Tales in several styles
Fabian Thomas and his performing arts collective, Tribe Sankofa, staged an afternoon multimedia show at the National Gallery as a part of its February Last Sundays programme.
Black Bodies honours the memories of four Jamaicans (Vanessa Kirkland, Michael Gayle, Mario Deane and Jhaneel Goulbourne) killed in recent years by the police or while in police custody. It also paid tribute to several African-Americans who died in similar circumstances in the United States.
"I am a teller of stories," says Tella (Keanu Daley), the Black Bodies narrator/griot who leads the audience through the harrowing stories. But the performers don't just talk. The first tale - the shoot-up of the taxi in which 16-year-old student Kirkland was a passenger - is told largely in a dance by Renee McDonald.
Gayle's story is told in a dub poem, The Beatings, The Screaming. Actor Darian Reid chants the piece, accompanied on drum by another Sankofa Tribe member. Gayle was beaten by the police and later died in hospital days after with ruptured intestines.
Deane was jailed on August 3, 2014 because he was found with a spliff. In a monologue, we hear that he was locked up with six men, one a mentally challenged person, and was found the next day beaten to death.
A skit was chosen for the fourth victim's story. The characters are Goulbourne (Toni-Ann Ewen), her abuser-guardian, a policeman (Jamaal McKnight), and the gunman who kills her (Reid).
Although portrayed with an intensity that conveys the victims' pain and suffering, all the episodes end with a peaceful ritual performed by Tella. In the final moments, the dead person's spirit is escorted off-stage by persons chanting "we release you into the light, with love".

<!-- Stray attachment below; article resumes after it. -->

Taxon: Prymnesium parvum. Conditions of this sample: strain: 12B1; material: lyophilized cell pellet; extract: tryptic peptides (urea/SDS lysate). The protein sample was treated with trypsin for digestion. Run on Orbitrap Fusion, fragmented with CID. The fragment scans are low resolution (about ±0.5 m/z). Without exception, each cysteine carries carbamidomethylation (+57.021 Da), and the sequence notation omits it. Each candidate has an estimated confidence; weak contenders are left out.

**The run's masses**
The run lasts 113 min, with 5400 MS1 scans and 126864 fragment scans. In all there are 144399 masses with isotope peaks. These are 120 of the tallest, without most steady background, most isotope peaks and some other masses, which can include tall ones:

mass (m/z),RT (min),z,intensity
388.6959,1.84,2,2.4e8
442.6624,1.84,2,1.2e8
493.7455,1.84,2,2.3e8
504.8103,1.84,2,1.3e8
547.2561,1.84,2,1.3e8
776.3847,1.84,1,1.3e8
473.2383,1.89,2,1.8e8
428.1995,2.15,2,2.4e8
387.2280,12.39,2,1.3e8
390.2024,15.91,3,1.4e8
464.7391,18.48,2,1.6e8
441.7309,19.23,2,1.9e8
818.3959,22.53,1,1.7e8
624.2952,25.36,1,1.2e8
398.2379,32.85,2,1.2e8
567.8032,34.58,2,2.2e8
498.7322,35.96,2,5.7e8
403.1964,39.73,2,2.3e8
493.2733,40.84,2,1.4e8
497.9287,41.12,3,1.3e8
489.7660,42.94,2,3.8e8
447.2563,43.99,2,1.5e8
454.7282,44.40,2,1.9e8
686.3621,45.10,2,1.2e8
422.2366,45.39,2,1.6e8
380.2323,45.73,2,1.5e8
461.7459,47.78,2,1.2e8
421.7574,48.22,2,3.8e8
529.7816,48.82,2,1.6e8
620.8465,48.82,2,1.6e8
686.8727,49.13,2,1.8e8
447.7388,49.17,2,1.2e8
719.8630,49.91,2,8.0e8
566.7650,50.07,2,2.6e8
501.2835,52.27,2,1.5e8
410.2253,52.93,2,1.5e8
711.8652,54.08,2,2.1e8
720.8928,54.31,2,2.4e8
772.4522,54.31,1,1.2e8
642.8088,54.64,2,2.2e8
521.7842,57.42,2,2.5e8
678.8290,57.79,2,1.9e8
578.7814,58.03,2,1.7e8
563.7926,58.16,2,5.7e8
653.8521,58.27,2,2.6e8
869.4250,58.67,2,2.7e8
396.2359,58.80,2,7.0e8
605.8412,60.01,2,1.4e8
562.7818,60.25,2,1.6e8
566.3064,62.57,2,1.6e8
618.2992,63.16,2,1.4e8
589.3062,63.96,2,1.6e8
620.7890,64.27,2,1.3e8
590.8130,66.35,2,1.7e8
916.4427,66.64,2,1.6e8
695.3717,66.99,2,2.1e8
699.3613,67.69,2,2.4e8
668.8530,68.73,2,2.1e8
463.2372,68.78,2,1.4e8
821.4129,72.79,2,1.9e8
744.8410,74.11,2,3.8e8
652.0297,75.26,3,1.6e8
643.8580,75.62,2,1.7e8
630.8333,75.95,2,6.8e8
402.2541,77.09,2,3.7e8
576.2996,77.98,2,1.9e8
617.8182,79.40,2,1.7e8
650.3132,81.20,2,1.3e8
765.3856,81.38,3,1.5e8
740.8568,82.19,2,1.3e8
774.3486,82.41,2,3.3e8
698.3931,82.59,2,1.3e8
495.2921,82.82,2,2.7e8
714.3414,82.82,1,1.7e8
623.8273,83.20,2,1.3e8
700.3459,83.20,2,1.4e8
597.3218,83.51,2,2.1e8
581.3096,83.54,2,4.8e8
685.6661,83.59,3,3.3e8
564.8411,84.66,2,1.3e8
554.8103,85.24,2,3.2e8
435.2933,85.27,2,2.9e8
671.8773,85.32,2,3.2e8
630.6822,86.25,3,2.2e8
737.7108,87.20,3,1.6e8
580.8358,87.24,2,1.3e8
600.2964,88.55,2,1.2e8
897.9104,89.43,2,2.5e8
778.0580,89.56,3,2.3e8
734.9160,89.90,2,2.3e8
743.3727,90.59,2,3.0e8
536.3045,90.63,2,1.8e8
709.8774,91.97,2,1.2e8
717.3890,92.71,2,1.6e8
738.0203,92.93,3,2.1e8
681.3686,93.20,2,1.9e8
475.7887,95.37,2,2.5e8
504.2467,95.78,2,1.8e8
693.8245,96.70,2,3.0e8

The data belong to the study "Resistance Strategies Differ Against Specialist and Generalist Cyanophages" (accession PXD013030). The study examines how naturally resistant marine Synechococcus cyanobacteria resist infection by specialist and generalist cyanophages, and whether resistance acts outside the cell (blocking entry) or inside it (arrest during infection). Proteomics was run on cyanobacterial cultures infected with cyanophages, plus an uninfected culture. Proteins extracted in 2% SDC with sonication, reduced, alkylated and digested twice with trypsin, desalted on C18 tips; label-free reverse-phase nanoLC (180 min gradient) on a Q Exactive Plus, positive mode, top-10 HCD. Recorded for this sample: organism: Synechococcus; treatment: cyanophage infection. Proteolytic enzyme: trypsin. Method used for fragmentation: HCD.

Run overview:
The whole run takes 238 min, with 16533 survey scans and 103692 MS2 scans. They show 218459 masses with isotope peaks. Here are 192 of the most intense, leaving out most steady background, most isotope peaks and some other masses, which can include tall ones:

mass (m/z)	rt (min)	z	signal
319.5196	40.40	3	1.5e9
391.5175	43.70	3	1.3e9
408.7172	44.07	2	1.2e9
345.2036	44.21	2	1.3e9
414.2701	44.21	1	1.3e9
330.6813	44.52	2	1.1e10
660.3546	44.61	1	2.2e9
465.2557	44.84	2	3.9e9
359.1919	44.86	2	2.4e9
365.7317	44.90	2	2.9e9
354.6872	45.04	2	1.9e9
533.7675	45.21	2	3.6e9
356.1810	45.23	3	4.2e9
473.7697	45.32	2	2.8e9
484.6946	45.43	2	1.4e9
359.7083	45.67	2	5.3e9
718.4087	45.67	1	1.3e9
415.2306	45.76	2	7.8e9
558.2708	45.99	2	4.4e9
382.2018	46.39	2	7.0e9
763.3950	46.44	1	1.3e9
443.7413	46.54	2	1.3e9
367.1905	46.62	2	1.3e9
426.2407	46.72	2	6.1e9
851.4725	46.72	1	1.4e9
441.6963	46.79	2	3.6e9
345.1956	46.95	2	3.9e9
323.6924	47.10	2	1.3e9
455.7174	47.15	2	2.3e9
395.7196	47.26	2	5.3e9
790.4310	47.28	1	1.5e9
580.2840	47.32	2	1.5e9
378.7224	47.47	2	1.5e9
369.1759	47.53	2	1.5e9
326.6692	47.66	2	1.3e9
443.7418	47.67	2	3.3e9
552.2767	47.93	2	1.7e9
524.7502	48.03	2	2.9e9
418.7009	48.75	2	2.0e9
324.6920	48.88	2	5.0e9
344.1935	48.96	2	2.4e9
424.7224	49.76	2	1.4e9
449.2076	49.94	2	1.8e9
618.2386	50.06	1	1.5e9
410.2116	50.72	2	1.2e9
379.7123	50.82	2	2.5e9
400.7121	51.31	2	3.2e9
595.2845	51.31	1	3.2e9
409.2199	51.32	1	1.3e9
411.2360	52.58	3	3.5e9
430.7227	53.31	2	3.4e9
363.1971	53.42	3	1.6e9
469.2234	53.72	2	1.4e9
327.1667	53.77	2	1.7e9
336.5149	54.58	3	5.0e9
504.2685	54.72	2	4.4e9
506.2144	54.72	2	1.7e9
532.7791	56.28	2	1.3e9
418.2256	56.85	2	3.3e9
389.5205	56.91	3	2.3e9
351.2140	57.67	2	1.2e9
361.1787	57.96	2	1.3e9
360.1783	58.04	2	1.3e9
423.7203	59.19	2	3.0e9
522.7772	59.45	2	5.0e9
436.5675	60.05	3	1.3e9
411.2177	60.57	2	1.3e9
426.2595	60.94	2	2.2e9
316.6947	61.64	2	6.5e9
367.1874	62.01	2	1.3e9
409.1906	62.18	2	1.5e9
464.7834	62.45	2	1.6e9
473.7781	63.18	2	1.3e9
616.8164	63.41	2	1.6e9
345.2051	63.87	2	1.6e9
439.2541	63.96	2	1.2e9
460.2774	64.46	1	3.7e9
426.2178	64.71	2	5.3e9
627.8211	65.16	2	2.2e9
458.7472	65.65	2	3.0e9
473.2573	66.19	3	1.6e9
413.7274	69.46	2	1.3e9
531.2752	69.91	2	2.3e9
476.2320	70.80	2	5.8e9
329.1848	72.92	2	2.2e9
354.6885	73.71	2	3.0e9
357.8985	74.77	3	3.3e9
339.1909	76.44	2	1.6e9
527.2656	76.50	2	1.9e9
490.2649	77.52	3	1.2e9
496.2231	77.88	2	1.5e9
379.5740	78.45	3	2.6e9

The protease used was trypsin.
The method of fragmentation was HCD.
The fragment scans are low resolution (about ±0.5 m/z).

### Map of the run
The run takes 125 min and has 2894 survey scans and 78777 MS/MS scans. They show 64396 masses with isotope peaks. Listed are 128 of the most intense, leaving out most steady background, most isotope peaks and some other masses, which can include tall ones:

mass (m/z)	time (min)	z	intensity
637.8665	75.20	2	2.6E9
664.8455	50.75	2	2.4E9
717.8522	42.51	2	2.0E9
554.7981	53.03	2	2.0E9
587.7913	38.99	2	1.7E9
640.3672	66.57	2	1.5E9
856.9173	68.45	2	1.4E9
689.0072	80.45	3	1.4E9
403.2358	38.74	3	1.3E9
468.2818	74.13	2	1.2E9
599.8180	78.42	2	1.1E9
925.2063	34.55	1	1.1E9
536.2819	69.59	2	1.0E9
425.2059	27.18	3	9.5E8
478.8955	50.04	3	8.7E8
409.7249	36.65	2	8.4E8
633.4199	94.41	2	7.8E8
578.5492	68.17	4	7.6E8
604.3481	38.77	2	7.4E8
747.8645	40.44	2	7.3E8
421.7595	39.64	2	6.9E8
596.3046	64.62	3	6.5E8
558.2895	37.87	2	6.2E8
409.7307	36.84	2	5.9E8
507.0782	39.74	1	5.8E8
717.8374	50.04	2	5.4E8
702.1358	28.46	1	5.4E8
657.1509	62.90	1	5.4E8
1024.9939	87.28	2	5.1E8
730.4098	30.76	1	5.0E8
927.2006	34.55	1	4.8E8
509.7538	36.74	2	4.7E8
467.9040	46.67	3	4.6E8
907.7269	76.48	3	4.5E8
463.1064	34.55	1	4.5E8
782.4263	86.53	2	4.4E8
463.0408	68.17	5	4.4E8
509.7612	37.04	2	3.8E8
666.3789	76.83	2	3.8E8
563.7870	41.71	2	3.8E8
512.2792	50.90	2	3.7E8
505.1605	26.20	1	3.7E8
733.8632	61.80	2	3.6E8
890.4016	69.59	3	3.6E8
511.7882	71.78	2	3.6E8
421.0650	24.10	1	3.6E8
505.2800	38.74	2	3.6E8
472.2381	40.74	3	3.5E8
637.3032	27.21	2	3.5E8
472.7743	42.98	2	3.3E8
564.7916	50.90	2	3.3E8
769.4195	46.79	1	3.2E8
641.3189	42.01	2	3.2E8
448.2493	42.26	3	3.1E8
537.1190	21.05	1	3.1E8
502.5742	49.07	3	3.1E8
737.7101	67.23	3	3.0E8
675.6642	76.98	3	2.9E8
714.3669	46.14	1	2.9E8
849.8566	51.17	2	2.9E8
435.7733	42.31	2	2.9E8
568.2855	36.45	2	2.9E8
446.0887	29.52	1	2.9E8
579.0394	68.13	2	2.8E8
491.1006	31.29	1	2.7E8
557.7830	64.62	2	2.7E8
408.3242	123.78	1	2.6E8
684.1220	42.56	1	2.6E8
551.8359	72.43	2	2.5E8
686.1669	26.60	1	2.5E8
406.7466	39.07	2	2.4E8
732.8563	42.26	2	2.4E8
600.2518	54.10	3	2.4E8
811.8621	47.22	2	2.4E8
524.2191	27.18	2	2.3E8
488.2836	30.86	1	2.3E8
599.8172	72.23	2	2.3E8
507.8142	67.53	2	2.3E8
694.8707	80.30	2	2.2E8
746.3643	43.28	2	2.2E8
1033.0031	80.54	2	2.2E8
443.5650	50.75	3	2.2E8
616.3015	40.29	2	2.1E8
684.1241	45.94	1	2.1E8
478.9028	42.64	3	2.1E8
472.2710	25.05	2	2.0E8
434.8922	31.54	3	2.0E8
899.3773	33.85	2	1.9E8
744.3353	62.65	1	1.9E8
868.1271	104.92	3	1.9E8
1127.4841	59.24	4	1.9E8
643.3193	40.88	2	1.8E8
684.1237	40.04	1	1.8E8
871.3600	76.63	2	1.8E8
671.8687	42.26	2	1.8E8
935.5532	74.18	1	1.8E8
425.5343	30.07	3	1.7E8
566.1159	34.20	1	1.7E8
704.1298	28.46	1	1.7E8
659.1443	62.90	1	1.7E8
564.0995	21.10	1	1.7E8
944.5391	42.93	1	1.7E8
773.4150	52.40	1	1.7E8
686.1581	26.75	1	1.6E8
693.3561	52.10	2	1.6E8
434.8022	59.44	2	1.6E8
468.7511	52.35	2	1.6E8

Black Bodies ends with the dramatic recitation of Dennis Scott's poem Epitaph, singing of the spiritual Swing Low, Sweet Chariot and chanting of Mount Zion Children, Walk Holy.
Black Bodies is an ugly tragedy studded with beautiful moments. Later at the Phoenix Theatre (formerly Theatre Place) on Haining Road, I saw the latest DHM Productions comedy, Same Difference, written, directed, produced and with set and lighting design by Dahlia Harris. Same Difference is a comedy which occasionally becomes farcical (or 'rootsical', putting it Jamaican-style), nevertheless addressing serious issues.
It begins with a farce's speed, two young people fussing and chasing each other in the tiny backyard of their upscale Chancery Hall home. Candy (Shantol Jackson) is rather simple-minded, while her bespectacled older brother, Ivor (Desmond Dennis), a lover of big words, is a university student.
Their yard adjoins that of Buster (Volier Johnson), a doctor, and his wife, Liv (Maylynne Lowe), who have just moved in. They have also moved up, as Liv reminds Buster, from a less prestigious part of Kingston.
The energy and speed of the young people's home contrasts starkly with the relaxed feel of their neighbours. Though complexion is never spoken of, the contrast between the light-skinned older couple and their darker neighbours is always before the audience.
Those contrasts quickly heighten when the loud, creole-speaking Minnie (Deon Silvera) enters the scene, trying to control her children (Candy and Ivor), and later when loud dancehall music emanates from their house. Buster and Liv, who want peace and quiet, are disturbed (to say the least).
Tension rapidly builds and the tale develops all sorts of twists when we find out that the two women had a prior unpleasant, even tragic, relationship. But the conflict is not just between the women; conflict also exists between Buster and Liv, Candy and Ivor, and Candy and Minnie.
While Black Bodies and Same Difference are studies in contrast, they have fine acting, energetic directing and engaging stories in common. I was told that the former will resurface, while the latter continues its run this weekend.